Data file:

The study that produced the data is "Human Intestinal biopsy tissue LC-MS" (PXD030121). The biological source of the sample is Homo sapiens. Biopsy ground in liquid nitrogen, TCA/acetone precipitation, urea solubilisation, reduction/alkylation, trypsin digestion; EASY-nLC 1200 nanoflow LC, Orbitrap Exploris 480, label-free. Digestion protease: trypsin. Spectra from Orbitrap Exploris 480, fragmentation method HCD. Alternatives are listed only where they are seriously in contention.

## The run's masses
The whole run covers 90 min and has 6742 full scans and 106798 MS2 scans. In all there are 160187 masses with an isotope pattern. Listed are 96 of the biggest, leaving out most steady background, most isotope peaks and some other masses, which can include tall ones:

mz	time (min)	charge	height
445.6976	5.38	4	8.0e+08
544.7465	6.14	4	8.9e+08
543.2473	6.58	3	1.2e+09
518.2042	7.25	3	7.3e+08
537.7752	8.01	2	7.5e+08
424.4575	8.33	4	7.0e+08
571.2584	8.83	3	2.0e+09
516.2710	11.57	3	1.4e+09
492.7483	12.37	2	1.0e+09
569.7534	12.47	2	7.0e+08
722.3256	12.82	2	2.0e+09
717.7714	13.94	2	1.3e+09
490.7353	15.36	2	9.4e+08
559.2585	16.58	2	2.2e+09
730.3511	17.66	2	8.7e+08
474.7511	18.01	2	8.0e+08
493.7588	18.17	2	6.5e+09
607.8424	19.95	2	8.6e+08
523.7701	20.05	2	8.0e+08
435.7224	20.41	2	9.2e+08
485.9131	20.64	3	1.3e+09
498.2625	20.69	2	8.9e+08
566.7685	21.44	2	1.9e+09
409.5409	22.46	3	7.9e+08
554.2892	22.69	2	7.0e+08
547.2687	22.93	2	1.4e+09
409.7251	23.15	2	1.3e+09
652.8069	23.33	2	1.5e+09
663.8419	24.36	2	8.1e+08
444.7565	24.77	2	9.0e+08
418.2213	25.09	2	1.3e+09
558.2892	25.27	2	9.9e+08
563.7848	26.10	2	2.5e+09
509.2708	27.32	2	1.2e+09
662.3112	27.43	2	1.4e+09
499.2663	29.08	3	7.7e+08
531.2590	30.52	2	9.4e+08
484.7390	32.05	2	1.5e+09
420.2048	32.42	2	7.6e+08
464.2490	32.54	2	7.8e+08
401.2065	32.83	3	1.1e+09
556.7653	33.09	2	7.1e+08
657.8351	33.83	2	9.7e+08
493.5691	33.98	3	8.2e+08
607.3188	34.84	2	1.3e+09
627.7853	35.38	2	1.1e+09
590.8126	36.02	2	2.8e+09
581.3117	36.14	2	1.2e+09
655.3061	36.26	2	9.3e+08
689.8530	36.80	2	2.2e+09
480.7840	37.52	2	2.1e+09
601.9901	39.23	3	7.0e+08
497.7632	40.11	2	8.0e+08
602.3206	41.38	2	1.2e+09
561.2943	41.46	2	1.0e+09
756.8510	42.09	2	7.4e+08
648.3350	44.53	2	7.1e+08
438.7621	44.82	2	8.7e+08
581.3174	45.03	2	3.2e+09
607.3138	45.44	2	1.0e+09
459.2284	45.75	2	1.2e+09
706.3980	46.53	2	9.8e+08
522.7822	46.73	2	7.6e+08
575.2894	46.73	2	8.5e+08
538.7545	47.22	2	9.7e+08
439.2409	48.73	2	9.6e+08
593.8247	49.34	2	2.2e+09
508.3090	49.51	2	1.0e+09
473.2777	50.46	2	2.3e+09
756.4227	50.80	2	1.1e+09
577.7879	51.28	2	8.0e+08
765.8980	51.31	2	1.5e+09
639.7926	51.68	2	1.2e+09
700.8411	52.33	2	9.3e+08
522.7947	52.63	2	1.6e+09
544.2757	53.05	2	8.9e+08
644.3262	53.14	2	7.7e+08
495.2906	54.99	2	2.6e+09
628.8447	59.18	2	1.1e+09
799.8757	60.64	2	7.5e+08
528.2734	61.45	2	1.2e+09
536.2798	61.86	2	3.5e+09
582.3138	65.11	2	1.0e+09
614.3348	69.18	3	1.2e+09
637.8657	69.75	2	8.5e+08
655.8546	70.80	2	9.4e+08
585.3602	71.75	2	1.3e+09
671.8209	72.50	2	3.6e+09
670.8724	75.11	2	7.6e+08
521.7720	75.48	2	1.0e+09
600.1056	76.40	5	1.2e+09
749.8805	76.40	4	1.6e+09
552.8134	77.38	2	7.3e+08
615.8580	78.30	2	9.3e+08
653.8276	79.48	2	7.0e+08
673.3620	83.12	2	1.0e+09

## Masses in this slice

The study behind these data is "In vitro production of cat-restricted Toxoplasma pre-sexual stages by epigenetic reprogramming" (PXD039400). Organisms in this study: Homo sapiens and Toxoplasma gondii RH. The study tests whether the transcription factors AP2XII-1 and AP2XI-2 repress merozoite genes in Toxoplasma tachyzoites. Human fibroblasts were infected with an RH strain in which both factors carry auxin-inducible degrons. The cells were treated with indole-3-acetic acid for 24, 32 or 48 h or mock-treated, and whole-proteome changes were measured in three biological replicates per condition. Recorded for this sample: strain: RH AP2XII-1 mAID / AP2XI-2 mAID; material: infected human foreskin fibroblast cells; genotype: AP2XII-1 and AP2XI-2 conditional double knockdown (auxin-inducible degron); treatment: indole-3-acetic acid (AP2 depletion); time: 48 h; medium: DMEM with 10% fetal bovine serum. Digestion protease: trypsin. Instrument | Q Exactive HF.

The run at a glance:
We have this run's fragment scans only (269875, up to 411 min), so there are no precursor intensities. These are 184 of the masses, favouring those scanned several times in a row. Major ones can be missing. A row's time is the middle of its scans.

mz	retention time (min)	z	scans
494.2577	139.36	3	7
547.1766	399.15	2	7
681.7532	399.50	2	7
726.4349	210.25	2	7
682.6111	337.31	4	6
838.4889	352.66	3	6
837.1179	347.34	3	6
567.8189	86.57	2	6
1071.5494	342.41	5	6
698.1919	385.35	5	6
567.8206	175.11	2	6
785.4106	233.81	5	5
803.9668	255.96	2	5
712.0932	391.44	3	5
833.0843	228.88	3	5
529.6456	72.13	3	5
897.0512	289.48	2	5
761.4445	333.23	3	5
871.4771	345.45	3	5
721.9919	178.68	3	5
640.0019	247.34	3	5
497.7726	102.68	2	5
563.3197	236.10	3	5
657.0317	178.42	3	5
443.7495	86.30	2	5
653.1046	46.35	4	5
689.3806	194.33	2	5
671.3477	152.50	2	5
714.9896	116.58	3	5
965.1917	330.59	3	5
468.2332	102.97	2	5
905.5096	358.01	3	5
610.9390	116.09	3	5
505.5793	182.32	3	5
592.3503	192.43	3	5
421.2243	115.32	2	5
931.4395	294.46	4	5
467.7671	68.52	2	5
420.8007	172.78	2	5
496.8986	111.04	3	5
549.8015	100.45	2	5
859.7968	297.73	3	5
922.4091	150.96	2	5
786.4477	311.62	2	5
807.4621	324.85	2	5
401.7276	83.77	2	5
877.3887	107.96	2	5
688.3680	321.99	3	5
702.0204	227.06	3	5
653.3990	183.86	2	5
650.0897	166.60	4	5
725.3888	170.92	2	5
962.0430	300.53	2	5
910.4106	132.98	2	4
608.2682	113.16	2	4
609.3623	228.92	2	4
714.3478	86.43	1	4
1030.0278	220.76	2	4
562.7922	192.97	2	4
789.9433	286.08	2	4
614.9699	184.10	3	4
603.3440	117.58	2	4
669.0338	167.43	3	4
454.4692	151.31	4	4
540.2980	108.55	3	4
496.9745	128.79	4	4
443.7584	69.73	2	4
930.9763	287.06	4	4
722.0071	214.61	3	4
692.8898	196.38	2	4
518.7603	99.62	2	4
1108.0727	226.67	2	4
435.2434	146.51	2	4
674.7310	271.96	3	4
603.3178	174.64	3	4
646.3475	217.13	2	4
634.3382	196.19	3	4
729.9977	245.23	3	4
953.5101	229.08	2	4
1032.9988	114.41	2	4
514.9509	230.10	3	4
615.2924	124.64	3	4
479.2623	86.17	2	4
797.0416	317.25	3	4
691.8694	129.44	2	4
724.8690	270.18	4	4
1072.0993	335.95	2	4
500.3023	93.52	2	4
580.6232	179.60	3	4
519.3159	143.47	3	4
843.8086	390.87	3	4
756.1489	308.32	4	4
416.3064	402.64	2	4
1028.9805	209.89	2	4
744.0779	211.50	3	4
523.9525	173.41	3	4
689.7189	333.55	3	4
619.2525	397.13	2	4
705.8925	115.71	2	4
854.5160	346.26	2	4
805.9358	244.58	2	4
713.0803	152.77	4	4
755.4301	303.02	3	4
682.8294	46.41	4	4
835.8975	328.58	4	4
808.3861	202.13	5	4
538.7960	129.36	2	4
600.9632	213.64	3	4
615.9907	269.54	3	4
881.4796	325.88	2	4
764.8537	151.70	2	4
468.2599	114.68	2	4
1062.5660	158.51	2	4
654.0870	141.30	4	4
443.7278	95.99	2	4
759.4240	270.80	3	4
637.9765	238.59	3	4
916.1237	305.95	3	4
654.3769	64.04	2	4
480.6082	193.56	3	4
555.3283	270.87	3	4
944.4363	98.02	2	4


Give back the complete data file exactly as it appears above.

The study that produced the data is "Human Intestinal biopsy tissue LC-MS" (PXD030121). The biological source of the sample is Homo sapiens. Biopsy ground in liquid nitrogen, TCA/acetone precipitation, urea solubilisation, reduction/alkylation, trypsin digestion; EASY-nLC 1200 nanoflow LC, Orbitrap Exploris 480, label-free. Digestion protease: trypsin. Spectra from Orbitrap Exploris 480, fragmentation method HCD. Alternatives are listed only where they are seriously in contention.

## The run's masses
The whole run covers 90 min and has 6742 full scans and 106798 MS2 scans. In all there are 160187 masses with an isotope pattern. Listed are 96 of the biggest, leaving out most steady background, most isotope peaks and some other masses, which can include tall ones:

mz	time (min)	charge	height
445.6976	5.38	4	8.0e+08
544.7465	6.14	4	8.9e+08
543.2473	6.58	3	1.2e+09
518.2042	7.25	3	7.3e+08
537.7752	8.01	2	7.5e+08
424.4575	8.33	4	7.0e+08
571.2584	8.83	3	2.0e+09
516.2710	11.57	3	1.4e+09
492.7483	12.37	2	1.0e+09
569.7534	12.47	2	7.0e+08
722.3256	12.82	2	2.0e+09
717.7714	13.94	2	1.3e+09
490.7353	15.36	2	9.4e+08
559.2585	16.58	2	2.2e+09
730.3511	17.66	2	8.7e+08
474.7511	18.01	2	8.0e+08
493.7588	18.17	2	6.5e+09
607.8424	19.95	2	8.6e+08
523.7701	20.05	2	8.0e+08
435.7224	20.41	2	9.2e+08
485.9131	20.64	3	1.3e+09
498.2625	20.69	2	8.9e+08
566.7685	21.44	2	1.9e+09
409.5409	22.46	3	7.9e+08
554.2892	22.69	2	7.0e+08
547.2687	22.93	2	1.4e+09
409.7251	23.15	2	1.3e+09
652.8069	23.33	2	1.5e+09
663.8419	24.36	2	8.1e+08
444.7565	24.77	2	9.0e+08
418.2213	25.09	2	1.3e+09
558.2892	25.27	2	9.9e+08
563.7848	26.10	2	2.5e+09
509.2708	27.32	2	1.2e+09
662.3112	27.43	2	1.4e+09
499.2663	29.08	3	7.7e+08
531.2590	30.52	2	9.4e+08
484.7390	32.05	2	1.5e+09
420.2048	32.42	2	7.6e+08
464.2490	32.54	2	7.8e+08
401.2065	32.83	3	1.1e+09
556.7653	33.09	2	7.1e+08
657.8351	33.83	2	9.7e+08
493.5691	33.98	3	8.2e+08
607.3188	34.84	2	1.3e+09
627.7853	35.38	2	1.1e+09
590.8126	36.02	2	2.8e+09
581.3117	36.14	2	1.2e+09
655.3061	36.26	2	9.3e+08
689.8530	36.80	2	2.2e+09
480.7840	37.52	2	2.1e+09
601.9901	39.23	3	7.0e+08
497.7632	40.11	2	8.0e+08
602.3206	41.38	2	1.2e+09
561.2943	41.46	2	1.0e+09
756.8510	42.09	2	7.4e+08
648.3350	44.53	2	7.1e+08
438.7621	44.82	2	8.7e+08
581.3174	45.03	2	3.2e+09
607.3138	45.44	2	1.0e+09
459.2284	45.75	2	1.2e+09
706.3980	46.53	2	9.8e+08
522.7822	46.73	2	7.6e+08
575.2894	46.73	2	8.5e+08
538.7545	47.22	2	9.7e+08
439.2409	48.73	2	9.6e+08
593.8247	49.34	2	2.2e+09
508.3090	49.51	2	1.0e+09
473.2777	50.46	2	2.3e+09
756.4227	50.80	2	1.1e+09
577.7879	51.28	2	8.0e+08
765.8980	51.31	2	1.5e+09
639.7926	51.68	2	1.2e+09
700.8411	52.33	2	9.3e+08
522.7947	52.63	2	1.6e+09
544.2757	53.05	2	8.9e+08
644.3262	53.14	2	7.7e+08
495.2906	54.99	2	2.6e+09
628.8447	59.18	2	1.1e+09
799.8757	60.64	2	7.5e+08
528.2734	61.45	2	1.2e+09
536.2798	61.86	2	3.5e+09
582.3138	65.11	2	1.0e+09
614.3348	69.18	3	1.2e+09
637.8657	69.75	2	8.5e+08
655.8546	70.80	2	9.4e+08
585.3602	71.75	2	1.3e+09
671.8209	72.50	2	3.6e+09
670.8724	75.11	2	7.6e+08
521.7720	75.48	2	1.0e+09
600.1056	76.40	5	1.2e+09
749.8805	76.40	4	1.6e+09
552.8134	77.38	2	7.3e+08
615.8580	78.30	2	9.3e+08
653.8276	79.48	2	7.0e+08
673.3620	83.12	2	1.0e+09

## Masses in this slice

The study behind these data is "In vitro production of cat-restricted Toxoplasma pre-sexual stages by epigenetic reprogramming" (PXD039400). Organisms in this study: Homo sapiens and Toxoplasma gondii RH. The study tests whether the transcription factors AP2XII-1 and AP2XI-2 repress merozoite genes in Toxoplasma tachyzoites. Human fibroblasts were infected with an RH strain in which both factors carry auxin-inducible degrons. The cells were treated with indole-3-acetic acid for 24, 32 or 48 h or mock-treated, and whole-proteome changes were measured in three biological replicates per condition. Recorded for this sample: strain: RH AP2XII-1 mAID / AP2XI-2 mAID; material: infected human foreskin fibroblast cells; genotype: AP2XII-1 and AP2XI-2 conditional double knockdown (auxin-inducible degron); treatment: indole-3-acetic acid (AP2 depletion); time: 48 h; medium: DMEM with 10% fetal bovine serum. Digestion protease: trypsin. Instrument | Q Exactive HF.

The run at a glance:
We have this run's fragment scans only (269875, up to 411 min), so there are no precursor intensities. These are 184 of the masses, favouring those scanned several times in a row. Major ones can be missing. A row's time is the middle of its scans.

mz	retention time (min)	z	scans
494.2577	139.36	3	7
547.1766	399.15	2	7
681.7532	399.50	2	7
726.4349	210.25	2	7
682.6111	337.31	4	6
838.4889	352.66	3	6
837.1179	347.34	3	6
567.8189	86.57	2	6
1071.5494	342.41	5	6
698.1919	385.35	5	6
567.8206	175.11	2	6
785.4106	233.81	5	5
803.9668	255.96	2	5
712.0932	391.44	3	5
833.0843	228.88	3	5
529.6456	72.13	3	5
897.0512	289.48	2	5
761.4445	333.23	3	5
871.4771	345.45	3	5
721.9919	178.68	3	5
640.0019	247.34	3	5
497.7726	102.68	2	5
563.3197	236.10	3	5
657.0317	178.42	3	5
443.7495	86.30	2	5
653.1046	46.35	4	5
689.3806	194.33	2	5
671.3477	152.50	2	5
714.9896	116.58	3	5
965.1917	330.59	3	5
468.2332	102.97	2	5
905.5096	358.01	3	5
610.9390	116.09	3	5
505.5793	182.32	3	5
592.3503	192.43	3	5
421.2243	115.32	2	5
931.4395	294.46	4	5
467.7671	68.52	2	5
420.8007	172.78	2	5
496.8986	111.04	3	5
549.8015	100.45	2	5
859.7968	297.73	3	5
922.4091	150.96	2	5
786.4477	311.62	2	5
807.4621	324.85	2	5
401.7276	83.77	2	5
877.3887	107.96	2	5
688.3680	321.99	3	5
702.0204	227.06	3	5
653.3990	183.86	2	5
650.0897	166.60	4	5
725.3888	170.92	2	5
962.0430	300.53	2	5
910.4106	132.98	2	4
608.2682	113.16	2	4
609.3623	228.92	2	4
714.3478	86.43	1	4
1030.0278	220.76	2	4
562.7922	192.97	2	4
789.9433	286.08	2	4
614.9699	184.10	3	4
603.3440	117.58	2	4
669.0338	167.43	3	4
454.4692	151.31	4	4
540.2980	108.55	3	4
496.9745	128.79	4	4
443.7584	69.73	2	4
930.9763	287.06	4	4
722.0071	214.61	3	4
692.8898	196.38	2	4
518.7603	99.62	2	4
1108.0727	226.67	2	4
435.2434	146.51	2	4
674.7310	271.96	3	4
603.3178	174.64	3	4
646.3475	217.13	2	4
634.3382	196.19	3	4
729.9977	245.23	3	4
953.5101	229.08	2	4
1032.9988	114.41	2	4
514.9509	230.10	3	4
615.2924	124.64	3	4
479.2623	86.17	2	4
797.0416	317.25	3	4
691.8694	129.44	2	4
724.8690	270.18	4	4
1072.0993	335.95	2	4
500.3023	93.52	2	4
580.6232	179.60	3	4
519.3159	143.47	3	4
843.8086	390.87	3	4
756.1489	308.32	4	4
416.3064	402.64	2	4
1028.9805	209.89	2	4
744.0779	211.50	3	4
523.9525	173.41	3	4
689.7189	333.55	3	4
619.2525	397.13	2	4
705.8925	115.71	2	4
854.5160	346.26	2	4
805.9358	244.58	2	4
713.0803	152.77	4	4
755.4301	303.02	3	4
682.8294	46.41	4	4
835.8975	328.58	4	4
808.3861	202.13	5	4
538.7960	129.36	2	4
600.9632	213.64	3	4
615.9907	269.54	3	4
881.4796	325.88	2	4
764.8537	151.70	2	4
468.2599	114.68	2	4
1062.5660	158.51	2	4
654.0870	141.30	4	4
443.7278	95.99	2	4
759.4240	270.80	3	4
637.9765	238.59	3	4
916.1237	305.95	3	4
654.3769	64.04	2	4
480.6082	193.56	3	4
555.3283	270.87	3	4
944.4363	98.02	2	4